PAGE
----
Apicectomy

Apicectomy

The roots of the teeth extend to the jawbone and effectively hold the teeth. Frontal teeth have generally one root, while premolars and molars have two or more roots. The end or tip of the root of the tooth is called apex. The apex is the location from where the blood vessels and nerves enter the tooth. These blood vessels go through the root canal to the pulp chamber inside the tooth.

Apicoectomy is also known as a root end surgery. This is an endodontic surgery by which the tip of a tooths root is removed, giving rise to a root end cavity. This root end cavity is then filled with a biocompatible material. Usually, apicoectomy is performed when the infection and inflammation continues in the area around the root tip, the root canal treatment has failed and a re-treatment would not be feasible or had failed as well. Along with the tooth root tip, the surrounding infected tissue of the abscessed tooth is also removed with apicoectomy. Usually, if one root canal treatment has been unsuccessful, then a second root canal treatment would be performed before performing apicoectomy.

A general dentist with advanced training and experience might be able to perform apicoectomy, or an endodontist or an oral and maxillafacial surgeon. Dental experts perform apicoectomy with the intention of preventing the need to extract a tooth. The procedure involves numbing the area first. Then, a cut is made on the gum, the gum over the tooth is lifted and the underlying bone and the root end of the tooth are accessed. A drill would be used by the dentist. This root tip and the other adjacent infected tissue are removed. A dye would be used by the dentist to highlight cracks and breaks in the tooth.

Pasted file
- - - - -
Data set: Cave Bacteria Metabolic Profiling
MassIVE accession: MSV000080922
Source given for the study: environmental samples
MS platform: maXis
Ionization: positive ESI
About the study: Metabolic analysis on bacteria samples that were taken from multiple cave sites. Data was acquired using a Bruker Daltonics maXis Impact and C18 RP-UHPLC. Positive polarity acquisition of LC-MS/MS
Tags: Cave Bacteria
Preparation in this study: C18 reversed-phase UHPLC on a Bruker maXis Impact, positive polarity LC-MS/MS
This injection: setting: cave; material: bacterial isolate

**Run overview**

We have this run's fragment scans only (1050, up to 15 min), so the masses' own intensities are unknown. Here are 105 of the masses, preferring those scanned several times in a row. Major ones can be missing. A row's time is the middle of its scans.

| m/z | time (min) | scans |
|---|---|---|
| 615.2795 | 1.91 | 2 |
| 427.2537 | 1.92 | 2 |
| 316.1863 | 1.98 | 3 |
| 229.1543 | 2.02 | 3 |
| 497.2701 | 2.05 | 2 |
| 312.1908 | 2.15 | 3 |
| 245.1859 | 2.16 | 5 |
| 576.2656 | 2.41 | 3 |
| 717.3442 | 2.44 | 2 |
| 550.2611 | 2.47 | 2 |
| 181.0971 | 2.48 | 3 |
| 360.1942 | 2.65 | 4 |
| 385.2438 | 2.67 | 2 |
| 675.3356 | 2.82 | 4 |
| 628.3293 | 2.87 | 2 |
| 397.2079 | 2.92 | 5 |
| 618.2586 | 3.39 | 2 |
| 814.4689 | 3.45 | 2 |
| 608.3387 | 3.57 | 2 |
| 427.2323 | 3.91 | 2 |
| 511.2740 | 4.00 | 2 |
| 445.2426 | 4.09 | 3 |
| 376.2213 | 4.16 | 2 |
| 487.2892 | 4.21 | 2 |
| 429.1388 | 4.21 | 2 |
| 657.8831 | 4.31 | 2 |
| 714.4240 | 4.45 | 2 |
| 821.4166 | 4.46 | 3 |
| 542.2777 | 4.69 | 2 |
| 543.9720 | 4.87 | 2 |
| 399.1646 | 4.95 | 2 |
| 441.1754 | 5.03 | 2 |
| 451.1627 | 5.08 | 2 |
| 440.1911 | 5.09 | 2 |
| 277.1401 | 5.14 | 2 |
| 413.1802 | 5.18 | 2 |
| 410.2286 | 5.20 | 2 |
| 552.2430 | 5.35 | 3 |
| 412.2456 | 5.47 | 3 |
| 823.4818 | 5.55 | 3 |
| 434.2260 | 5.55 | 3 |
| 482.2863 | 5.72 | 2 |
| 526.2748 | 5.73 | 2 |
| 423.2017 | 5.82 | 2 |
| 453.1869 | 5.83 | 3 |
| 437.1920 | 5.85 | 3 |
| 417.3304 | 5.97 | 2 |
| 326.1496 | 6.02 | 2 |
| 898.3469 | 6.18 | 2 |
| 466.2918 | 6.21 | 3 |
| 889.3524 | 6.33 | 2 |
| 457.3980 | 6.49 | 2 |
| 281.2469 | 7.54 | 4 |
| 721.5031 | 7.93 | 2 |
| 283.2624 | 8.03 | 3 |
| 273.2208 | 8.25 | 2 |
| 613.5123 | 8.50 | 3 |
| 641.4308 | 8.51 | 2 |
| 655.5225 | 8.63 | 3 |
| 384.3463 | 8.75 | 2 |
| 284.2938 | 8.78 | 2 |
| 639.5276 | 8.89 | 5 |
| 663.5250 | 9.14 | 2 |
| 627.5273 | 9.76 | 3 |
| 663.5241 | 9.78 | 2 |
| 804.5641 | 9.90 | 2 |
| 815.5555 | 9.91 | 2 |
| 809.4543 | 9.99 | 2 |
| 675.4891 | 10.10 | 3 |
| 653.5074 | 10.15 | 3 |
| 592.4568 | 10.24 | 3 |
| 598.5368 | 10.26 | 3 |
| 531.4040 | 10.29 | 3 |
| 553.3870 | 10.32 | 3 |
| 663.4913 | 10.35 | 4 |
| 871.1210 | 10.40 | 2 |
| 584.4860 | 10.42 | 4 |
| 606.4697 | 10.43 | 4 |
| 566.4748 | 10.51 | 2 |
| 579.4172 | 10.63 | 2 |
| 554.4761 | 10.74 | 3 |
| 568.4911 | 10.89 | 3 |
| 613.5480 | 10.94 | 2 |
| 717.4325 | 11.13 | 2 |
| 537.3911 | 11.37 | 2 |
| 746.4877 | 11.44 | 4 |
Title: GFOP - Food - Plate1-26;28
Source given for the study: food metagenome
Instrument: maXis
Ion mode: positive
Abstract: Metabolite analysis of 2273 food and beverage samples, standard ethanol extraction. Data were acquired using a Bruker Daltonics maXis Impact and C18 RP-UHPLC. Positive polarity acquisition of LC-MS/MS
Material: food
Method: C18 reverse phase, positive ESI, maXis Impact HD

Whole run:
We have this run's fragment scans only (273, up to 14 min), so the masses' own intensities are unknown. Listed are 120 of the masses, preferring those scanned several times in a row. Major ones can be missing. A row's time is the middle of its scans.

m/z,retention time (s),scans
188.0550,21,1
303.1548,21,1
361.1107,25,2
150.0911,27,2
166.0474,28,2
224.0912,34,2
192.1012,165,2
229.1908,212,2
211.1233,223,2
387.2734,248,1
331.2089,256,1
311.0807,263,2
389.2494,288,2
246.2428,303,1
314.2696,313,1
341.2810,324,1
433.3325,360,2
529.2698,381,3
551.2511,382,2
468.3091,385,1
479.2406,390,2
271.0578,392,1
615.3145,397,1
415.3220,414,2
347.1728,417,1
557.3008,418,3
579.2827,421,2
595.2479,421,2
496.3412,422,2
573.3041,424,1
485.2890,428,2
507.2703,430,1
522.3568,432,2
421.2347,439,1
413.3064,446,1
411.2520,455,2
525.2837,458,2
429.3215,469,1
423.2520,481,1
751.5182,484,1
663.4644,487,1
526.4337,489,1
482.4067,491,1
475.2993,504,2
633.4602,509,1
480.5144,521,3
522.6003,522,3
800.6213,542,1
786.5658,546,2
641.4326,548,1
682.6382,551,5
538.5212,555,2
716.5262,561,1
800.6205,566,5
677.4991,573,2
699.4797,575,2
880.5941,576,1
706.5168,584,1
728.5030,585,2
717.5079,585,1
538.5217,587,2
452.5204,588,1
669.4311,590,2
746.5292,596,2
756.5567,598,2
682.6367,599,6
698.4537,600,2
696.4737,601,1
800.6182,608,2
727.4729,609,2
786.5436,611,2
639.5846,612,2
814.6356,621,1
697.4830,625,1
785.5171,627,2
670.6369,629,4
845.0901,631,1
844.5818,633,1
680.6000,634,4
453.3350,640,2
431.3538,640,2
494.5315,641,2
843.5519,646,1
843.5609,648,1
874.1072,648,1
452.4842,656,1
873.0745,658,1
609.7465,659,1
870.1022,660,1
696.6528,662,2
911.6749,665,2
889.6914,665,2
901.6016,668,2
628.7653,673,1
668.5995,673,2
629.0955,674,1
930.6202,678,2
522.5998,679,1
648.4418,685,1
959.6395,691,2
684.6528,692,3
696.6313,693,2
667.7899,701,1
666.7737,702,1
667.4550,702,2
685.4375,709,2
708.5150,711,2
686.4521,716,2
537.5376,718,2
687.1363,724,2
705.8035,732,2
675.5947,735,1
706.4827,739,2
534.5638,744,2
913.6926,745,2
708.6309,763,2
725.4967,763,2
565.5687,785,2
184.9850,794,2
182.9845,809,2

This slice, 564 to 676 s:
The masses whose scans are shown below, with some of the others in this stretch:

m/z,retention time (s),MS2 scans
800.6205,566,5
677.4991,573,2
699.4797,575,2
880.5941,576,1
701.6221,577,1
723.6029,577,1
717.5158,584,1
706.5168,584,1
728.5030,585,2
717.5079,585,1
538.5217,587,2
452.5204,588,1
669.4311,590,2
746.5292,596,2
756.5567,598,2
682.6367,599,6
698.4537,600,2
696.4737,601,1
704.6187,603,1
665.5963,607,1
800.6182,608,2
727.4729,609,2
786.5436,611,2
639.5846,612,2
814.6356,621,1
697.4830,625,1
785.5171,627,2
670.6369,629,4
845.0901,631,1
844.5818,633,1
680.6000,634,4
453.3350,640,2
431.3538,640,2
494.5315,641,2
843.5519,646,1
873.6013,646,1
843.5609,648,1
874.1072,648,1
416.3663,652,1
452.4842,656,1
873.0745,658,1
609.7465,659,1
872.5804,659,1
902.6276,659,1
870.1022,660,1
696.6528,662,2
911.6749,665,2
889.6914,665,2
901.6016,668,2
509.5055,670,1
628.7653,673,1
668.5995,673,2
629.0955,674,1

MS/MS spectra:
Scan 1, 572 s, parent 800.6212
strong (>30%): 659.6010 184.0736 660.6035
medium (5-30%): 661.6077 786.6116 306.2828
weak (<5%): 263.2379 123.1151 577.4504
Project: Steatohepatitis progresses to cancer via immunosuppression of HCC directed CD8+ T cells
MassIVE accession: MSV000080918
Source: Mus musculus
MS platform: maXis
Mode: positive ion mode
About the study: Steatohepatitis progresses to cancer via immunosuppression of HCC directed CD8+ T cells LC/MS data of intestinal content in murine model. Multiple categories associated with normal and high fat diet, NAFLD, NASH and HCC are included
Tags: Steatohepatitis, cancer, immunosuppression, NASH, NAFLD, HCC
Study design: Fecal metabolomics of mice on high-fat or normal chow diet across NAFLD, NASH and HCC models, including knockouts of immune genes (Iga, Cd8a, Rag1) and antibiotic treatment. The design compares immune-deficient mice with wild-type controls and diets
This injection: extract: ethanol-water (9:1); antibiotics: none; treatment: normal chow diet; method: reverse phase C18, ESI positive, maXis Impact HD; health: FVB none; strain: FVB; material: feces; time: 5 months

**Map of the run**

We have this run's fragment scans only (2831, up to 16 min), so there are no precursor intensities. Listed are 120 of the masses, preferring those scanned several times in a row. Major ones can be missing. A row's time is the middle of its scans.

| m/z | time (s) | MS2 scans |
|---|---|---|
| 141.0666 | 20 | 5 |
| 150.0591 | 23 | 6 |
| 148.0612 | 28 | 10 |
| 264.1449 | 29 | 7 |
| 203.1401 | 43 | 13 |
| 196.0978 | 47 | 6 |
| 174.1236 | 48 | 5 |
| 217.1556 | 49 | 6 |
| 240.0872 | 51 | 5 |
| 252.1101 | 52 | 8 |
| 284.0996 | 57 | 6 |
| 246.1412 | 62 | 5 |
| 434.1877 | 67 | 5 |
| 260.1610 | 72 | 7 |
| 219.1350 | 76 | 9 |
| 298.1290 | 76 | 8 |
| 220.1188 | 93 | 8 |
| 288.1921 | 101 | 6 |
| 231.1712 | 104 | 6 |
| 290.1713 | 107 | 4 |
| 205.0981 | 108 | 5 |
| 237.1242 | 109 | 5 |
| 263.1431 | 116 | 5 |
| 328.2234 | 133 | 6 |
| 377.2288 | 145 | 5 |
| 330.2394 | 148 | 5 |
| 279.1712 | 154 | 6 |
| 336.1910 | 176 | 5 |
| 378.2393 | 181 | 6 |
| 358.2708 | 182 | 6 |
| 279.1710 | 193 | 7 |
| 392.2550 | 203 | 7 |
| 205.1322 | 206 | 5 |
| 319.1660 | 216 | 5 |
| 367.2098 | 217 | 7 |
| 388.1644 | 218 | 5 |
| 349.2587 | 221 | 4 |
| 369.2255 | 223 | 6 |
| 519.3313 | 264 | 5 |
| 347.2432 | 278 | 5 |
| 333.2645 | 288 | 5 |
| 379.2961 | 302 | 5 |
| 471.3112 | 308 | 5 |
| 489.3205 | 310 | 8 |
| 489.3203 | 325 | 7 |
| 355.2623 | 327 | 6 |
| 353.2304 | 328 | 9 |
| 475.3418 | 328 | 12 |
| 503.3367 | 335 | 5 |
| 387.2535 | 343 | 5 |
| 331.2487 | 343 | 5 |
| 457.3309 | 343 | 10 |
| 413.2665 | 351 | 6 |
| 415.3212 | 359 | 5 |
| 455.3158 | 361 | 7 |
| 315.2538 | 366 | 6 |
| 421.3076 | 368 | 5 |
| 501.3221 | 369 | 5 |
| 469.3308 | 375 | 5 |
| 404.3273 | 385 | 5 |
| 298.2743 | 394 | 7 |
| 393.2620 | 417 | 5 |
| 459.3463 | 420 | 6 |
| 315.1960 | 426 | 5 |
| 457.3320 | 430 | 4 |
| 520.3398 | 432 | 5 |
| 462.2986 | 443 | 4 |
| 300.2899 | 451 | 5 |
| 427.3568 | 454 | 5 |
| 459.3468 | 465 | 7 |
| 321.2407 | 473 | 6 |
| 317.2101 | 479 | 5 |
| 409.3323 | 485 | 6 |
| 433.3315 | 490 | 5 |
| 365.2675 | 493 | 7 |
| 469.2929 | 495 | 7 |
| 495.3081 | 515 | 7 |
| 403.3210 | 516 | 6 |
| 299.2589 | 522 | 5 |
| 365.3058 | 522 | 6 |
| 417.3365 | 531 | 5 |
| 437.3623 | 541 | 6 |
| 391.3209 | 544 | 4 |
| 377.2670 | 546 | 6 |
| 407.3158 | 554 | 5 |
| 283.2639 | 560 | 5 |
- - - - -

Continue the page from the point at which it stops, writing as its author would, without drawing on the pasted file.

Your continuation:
The end of the root canal is then cleaned and sealed with the help of a biocompatible material filling. Then the gum is placed in the normal position and sutures are applied to hold the gums in the correct position until the wound heals. The complete procedure of apicoectomy usually takes approximately 30 to 90 minutes.

The dental expert would prescribe the medicines which the patient would have to take after the surgery and would also advise what to eat and drink. Applying ice for approximately 20 minutes is very important  because the treated area may swell after surgery. Brushing harshly and eating hard food items should be avoided.  It is also important that the patient does not lift the lip in an attempt to check the surgery area because this may loosen and disturb the stitches.

The most significant risk involved in apicoectomy is that the surgery doesn't work, and the tooth would then need to be extracted. Other risk factors depend upon the location of the tooth. For example, if the tooth exists on the back of the upper jaw, then the sinuses may be affected. Similarly, if the tooth exists on the back of the lower jaw, then some major nerves can be damaged as well.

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Apicectomy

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